Let's talk about acrylic nails ... - page 2
The "uniforms are killing us" thread had many discussions about the things other then scrubs that can make a nurse look unprofessional. Here's a place to talk about unprofessional nails ... First... Read More
Mar 25, '03They're against policy at my hospital. Also at my nursing school. So guess who doesn't have acrylic nails?
My nails are nice and strong, though. Attractive.... but what I wouldn't give for a full set with a french manicure...
(Or is that a freedom manicure?)
Mar 25, '03Originally posted by CHICKTOEAGLE
I must disagree with Heather (WITH RESPEST) . Short, cracked, bleeding nails &problem cuticles can be much more of a transmission vehicle.Icertainly disagree w/ 1-1/2 " claws but feel that well maintained manicured nails are not a problem. CHICK
I agree that excessively long nails (even natural ones) are a hazard in themselves (ie accidentally scratching a patient). But acrylic nails, no matter what the length, are a breeding ground for organisms. It is much easier to clean natural nails, even if they are cracked, by proper handwashing. JMHO.
HeatherLast edit by Heather333 on Mar 26, '03
Mar 25, '03GET RID OF THEM...vanity is not as important as infection control. I won't let any dagger-wearing nurse near me or mine if I have any say about it. LONG thread about this previously, as you see above. If you must wear them, then do NOT do direct patient care. Simple as that.
Mar 25, '03Originally posted by SmilingBluEyes
GET RID OF THEM...vanity is not as important as infection control. I won't let any dagger-wearing nurse near me or mine if I have any say about it. LONG thread about this previously, as you see above. If you must wear them, then do NOT do direct patient care. Simple as that.
Mar 25, '03I think that as long as they are a "decent" length & color... GO FOR IT, I see them all the time on nurses.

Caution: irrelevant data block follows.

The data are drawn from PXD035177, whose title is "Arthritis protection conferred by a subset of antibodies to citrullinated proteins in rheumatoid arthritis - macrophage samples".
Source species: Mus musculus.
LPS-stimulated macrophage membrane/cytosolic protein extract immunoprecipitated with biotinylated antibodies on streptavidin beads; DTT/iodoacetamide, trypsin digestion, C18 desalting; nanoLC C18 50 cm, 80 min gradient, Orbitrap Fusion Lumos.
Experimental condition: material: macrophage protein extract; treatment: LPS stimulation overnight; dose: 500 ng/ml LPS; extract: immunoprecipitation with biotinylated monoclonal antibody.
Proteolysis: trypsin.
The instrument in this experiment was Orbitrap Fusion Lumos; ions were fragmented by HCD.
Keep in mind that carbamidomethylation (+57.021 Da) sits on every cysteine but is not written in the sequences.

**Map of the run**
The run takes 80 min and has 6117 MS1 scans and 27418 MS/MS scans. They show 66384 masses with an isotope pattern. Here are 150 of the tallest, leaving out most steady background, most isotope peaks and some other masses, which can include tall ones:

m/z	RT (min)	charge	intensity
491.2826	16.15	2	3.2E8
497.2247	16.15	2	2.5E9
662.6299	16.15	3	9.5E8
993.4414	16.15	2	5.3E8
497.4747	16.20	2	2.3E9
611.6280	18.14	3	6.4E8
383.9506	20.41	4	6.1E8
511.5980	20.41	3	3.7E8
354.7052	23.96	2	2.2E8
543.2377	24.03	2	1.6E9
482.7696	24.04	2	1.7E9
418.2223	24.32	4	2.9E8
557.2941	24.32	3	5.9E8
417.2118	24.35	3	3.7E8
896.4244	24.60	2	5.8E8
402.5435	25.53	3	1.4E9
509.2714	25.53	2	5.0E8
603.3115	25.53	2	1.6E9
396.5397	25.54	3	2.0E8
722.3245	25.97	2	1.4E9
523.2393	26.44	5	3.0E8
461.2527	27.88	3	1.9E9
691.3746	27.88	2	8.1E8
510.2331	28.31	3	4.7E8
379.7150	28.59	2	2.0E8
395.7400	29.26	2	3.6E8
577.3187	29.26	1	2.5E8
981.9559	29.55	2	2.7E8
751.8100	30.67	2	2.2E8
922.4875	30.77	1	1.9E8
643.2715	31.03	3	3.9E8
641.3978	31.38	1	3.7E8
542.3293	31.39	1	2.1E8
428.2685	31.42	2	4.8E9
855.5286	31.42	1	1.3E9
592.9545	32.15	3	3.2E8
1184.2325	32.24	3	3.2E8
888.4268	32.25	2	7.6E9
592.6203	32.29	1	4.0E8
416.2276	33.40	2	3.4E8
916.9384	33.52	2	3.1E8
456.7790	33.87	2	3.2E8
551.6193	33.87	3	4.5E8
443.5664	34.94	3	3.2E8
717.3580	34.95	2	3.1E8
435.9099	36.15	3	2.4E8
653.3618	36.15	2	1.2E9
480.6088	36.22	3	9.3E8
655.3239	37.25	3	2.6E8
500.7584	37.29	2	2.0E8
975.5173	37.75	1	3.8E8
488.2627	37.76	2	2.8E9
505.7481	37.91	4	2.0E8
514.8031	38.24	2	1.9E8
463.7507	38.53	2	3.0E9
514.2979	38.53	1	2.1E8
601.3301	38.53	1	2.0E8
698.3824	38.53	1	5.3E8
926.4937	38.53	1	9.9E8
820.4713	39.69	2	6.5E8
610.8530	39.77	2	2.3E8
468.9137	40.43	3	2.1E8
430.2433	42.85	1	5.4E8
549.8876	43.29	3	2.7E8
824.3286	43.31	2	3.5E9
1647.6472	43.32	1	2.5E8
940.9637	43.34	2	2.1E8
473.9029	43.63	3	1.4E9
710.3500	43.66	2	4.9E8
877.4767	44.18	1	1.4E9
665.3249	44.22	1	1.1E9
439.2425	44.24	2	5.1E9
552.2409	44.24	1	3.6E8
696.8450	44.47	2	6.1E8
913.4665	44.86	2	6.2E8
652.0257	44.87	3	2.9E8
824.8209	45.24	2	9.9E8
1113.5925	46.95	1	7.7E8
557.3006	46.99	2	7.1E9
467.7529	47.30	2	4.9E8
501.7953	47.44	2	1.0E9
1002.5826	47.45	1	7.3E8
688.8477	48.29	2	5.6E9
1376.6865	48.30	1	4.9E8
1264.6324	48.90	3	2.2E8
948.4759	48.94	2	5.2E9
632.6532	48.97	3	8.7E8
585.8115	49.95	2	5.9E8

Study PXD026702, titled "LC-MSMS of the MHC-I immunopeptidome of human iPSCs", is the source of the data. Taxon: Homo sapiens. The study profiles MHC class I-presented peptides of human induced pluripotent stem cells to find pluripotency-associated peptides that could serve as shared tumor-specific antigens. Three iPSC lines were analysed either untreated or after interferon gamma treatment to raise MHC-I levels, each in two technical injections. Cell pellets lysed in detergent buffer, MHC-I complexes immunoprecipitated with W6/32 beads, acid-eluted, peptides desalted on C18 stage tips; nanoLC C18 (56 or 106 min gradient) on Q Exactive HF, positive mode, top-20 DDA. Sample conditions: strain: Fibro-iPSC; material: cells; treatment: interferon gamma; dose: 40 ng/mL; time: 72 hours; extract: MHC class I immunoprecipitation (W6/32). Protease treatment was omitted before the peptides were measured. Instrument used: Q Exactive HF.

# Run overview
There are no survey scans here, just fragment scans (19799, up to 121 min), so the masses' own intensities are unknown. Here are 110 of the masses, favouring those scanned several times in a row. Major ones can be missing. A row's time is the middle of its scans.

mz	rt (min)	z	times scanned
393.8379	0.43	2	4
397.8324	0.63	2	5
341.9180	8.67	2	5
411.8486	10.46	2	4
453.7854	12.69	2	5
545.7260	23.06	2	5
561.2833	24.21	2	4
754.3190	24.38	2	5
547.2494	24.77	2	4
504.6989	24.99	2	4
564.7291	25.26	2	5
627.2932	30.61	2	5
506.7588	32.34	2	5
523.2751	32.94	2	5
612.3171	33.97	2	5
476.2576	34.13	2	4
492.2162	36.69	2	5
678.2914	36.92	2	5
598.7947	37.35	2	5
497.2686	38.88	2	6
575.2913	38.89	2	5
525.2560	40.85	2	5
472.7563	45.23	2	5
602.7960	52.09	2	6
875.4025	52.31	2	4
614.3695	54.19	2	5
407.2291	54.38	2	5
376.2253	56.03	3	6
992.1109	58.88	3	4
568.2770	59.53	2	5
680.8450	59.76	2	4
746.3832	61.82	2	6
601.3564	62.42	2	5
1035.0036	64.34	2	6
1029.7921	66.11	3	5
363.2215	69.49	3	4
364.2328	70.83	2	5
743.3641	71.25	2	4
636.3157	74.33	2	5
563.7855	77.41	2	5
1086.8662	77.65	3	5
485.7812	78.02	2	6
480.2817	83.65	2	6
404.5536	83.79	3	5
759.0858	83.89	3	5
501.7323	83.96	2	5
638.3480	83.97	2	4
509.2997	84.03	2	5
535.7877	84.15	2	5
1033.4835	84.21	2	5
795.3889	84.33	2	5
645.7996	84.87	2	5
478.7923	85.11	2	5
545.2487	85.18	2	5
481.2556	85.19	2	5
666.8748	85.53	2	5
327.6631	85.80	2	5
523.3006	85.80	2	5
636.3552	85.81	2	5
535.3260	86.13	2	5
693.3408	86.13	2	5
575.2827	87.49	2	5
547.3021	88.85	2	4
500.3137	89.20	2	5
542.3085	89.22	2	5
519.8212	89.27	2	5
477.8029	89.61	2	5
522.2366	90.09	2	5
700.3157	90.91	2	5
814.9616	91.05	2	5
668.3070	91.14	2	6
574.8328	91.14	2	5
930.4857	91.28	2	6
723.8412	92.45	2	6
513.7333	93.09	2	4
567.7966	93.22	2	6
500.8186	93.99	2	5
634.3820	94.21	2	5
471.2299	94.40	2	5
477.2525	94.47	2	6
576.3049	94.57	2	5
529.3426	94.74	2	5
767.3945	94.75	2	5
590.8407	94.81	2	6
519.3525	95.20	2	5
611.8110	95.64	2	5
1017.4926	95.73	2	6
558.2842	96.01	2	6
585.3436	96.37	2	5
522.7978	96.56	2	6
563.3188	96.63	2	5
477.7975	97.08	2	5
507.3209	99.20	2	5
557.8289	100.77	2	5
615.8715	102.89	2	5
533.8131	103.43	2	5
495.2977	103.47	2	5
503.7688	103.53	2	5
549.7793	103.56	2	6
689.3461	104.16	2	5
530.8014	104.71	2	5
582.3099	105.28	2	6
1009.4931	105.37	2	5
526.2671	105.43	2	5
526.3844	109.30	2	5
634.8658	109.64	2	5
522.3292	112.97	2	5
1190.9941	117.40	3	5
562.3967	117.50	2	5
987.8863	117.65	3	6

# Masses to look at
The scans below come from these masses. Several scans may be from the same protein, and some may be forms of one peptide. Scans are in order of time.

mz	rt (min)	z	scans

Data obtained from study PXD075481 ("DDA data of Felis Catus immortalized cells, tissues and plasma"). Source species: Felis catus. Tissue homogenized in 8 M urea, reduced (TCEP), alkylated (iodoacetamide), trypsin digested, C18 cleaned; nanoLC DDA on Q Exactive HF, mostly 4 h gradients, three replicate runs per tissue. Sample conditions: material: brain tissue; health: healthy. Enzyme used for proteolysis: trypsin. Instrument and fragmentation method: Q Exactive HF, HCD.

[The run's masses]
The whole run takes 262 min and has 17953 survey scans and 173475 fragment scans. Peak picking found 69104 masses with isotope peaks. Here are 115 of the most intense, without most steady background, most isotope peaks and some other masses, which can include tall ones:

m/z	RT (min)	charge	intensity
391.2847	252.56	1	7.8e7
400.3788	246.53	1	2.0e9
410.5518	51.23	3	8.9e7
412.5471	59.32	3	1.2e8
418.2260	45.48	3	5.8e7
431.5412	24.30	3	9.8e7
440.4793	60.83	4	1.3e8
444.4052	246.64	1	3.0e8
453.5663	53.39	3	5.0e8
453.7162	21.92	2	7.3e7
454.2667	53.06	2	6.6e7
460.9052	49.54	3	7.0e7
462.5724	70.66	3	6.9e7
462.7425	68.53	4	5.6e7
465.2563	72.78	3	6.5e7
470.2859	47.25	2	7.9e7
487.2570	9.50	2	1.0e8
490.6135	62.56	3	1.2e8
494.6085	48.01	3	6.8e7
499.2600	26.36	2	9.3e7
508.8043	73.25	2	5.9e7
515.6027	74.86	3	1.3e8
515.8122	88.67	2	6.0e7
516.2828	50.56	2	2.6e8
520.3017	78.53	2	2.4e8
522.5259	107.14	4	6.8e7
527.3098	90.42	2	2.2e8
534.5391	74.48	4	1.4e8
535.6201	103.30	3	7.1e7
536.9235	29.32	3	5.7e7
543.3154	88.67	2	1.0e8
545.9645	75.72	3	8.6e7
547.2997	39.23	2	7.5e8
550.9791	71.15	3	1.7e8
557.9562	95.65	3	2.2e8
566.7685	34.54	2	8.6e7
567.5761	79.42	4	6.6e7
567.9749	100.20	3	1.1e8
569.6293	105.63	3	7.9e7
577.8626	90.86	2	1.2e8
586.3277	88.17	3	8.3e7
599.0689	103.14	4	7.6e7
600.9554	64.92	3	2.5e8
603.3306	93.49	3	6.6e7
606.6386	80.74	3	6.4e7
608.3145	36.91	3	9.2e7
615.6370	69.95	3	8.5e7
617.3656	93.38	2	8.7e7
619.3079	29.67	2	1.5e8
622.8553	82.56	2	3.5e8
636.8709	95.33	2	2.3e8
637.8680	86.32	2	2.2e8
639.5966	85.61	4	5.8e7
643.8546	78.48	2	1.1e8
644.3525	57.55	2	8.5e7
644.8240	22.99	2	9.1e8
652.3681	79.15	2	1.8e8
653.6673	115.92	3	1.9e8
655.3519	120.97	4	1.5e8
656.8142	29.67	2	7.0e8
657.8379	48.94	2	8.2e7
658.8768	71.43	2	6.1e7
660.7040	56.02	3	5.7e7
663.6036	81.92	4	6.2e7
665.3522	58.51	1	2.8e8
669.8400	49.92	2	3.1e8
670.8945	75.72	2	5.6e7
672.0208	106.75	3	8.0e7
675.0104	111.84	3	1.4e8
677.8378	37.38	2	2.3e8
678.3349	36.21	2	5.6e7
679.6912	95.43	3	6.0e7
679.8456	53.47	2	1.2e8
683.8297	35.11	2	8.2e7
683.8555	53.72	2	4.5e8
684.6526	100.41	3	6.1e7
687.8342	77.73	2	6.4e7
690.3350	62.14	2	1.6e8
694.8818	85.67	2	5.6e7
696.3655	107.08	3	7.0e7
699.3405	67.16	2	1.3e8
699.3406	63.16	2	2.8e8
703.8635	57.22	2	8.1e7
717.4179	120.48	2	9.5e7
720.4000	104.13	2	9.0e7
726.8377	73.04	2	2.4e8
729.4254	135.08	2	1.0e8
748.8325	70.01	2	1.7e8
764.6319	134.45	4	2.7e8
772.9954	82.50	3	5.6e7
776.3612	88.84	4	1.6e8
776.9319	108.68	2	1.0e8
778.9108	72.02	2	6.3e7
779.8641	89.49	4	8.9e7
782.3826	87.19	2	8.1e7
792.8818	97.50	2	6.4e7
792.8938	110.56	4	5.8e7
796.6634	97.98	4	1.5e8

Mar 25, '03Originally posted by llg
Regardless of what any of us think, the CDC has recommended against them, based on the most current research.
Mar 25, '03Okay. I've read the LONG thread that was before this one and I've thought about it and you know what? They're not worth it. I don't want to deal with the hassles and possible problems. My vanity is fighting valiantly to make me decide otherwise but I want to be a great nurse more than I want to have beautiful nails.
Thanks for all the great replies!
Mar 25, '03SC RN -
If you don't take a multivitamin, you may consider starting one.
Also, if you use nailpolish or some sort of hardener when you don't have fake nails, you may want to try to go without it for a while. Your nails may be sensitive to some of the chemicals in them, so instead of improving your nails they may actually make your nails weak and brittle.
<reformed former acrylic nail user (before nursing), now with beautiful healthy nude nails>
Mar 25, '03Our hospital has a policy against acrylic nails and so they should. Another thread on this subject brought up the fact that bacteria under acrylic nails spread infection in a hospital nursery and several babies died. I sure wouldn't want to be responsible for causing something like that.
Mar 26, '03Originally posted by Heather333
Personally, I think that any type of false nails do not belong in bedside nursing practice. They harbor multiple organisms no matter how "clean" they look or how often they are done. Patients in the hospital are there because they are sick. They are already exposed to an array of bacteria, viruses, etc. just from the hospital environment. We nurses do not need to add to the possibility of transmitting infections because of artificial nails.
What difference does it make as long as one is practising good handwashing and wearing gloves prn?
Nails are Nails.
Mar 26, '03No nails are not nails.
False nails are overlayed ON TOP of your own nails and HARBOUR all kinds of gross things...... CDC has recommended against them and the Center for Disease Control is someone we should be listening to.
If you own nails are troublesome....look into vitamins, supplements.
Check this out:
Frequent nail splitting can indicate dehydration. If you are experiencing this problem, it is recommended that you drink more fluids and use an oil designed to penetrate the nail plate.
Nutrition can affect the health of nails in a variety of ways. Iron deficiency can cause spoon-shaped nails.For years, some doctors of natural medicine have believed that zinc deficiency can cause white spots to appear on nails.In China, excessive selenium has been linked to the nails actually falling out.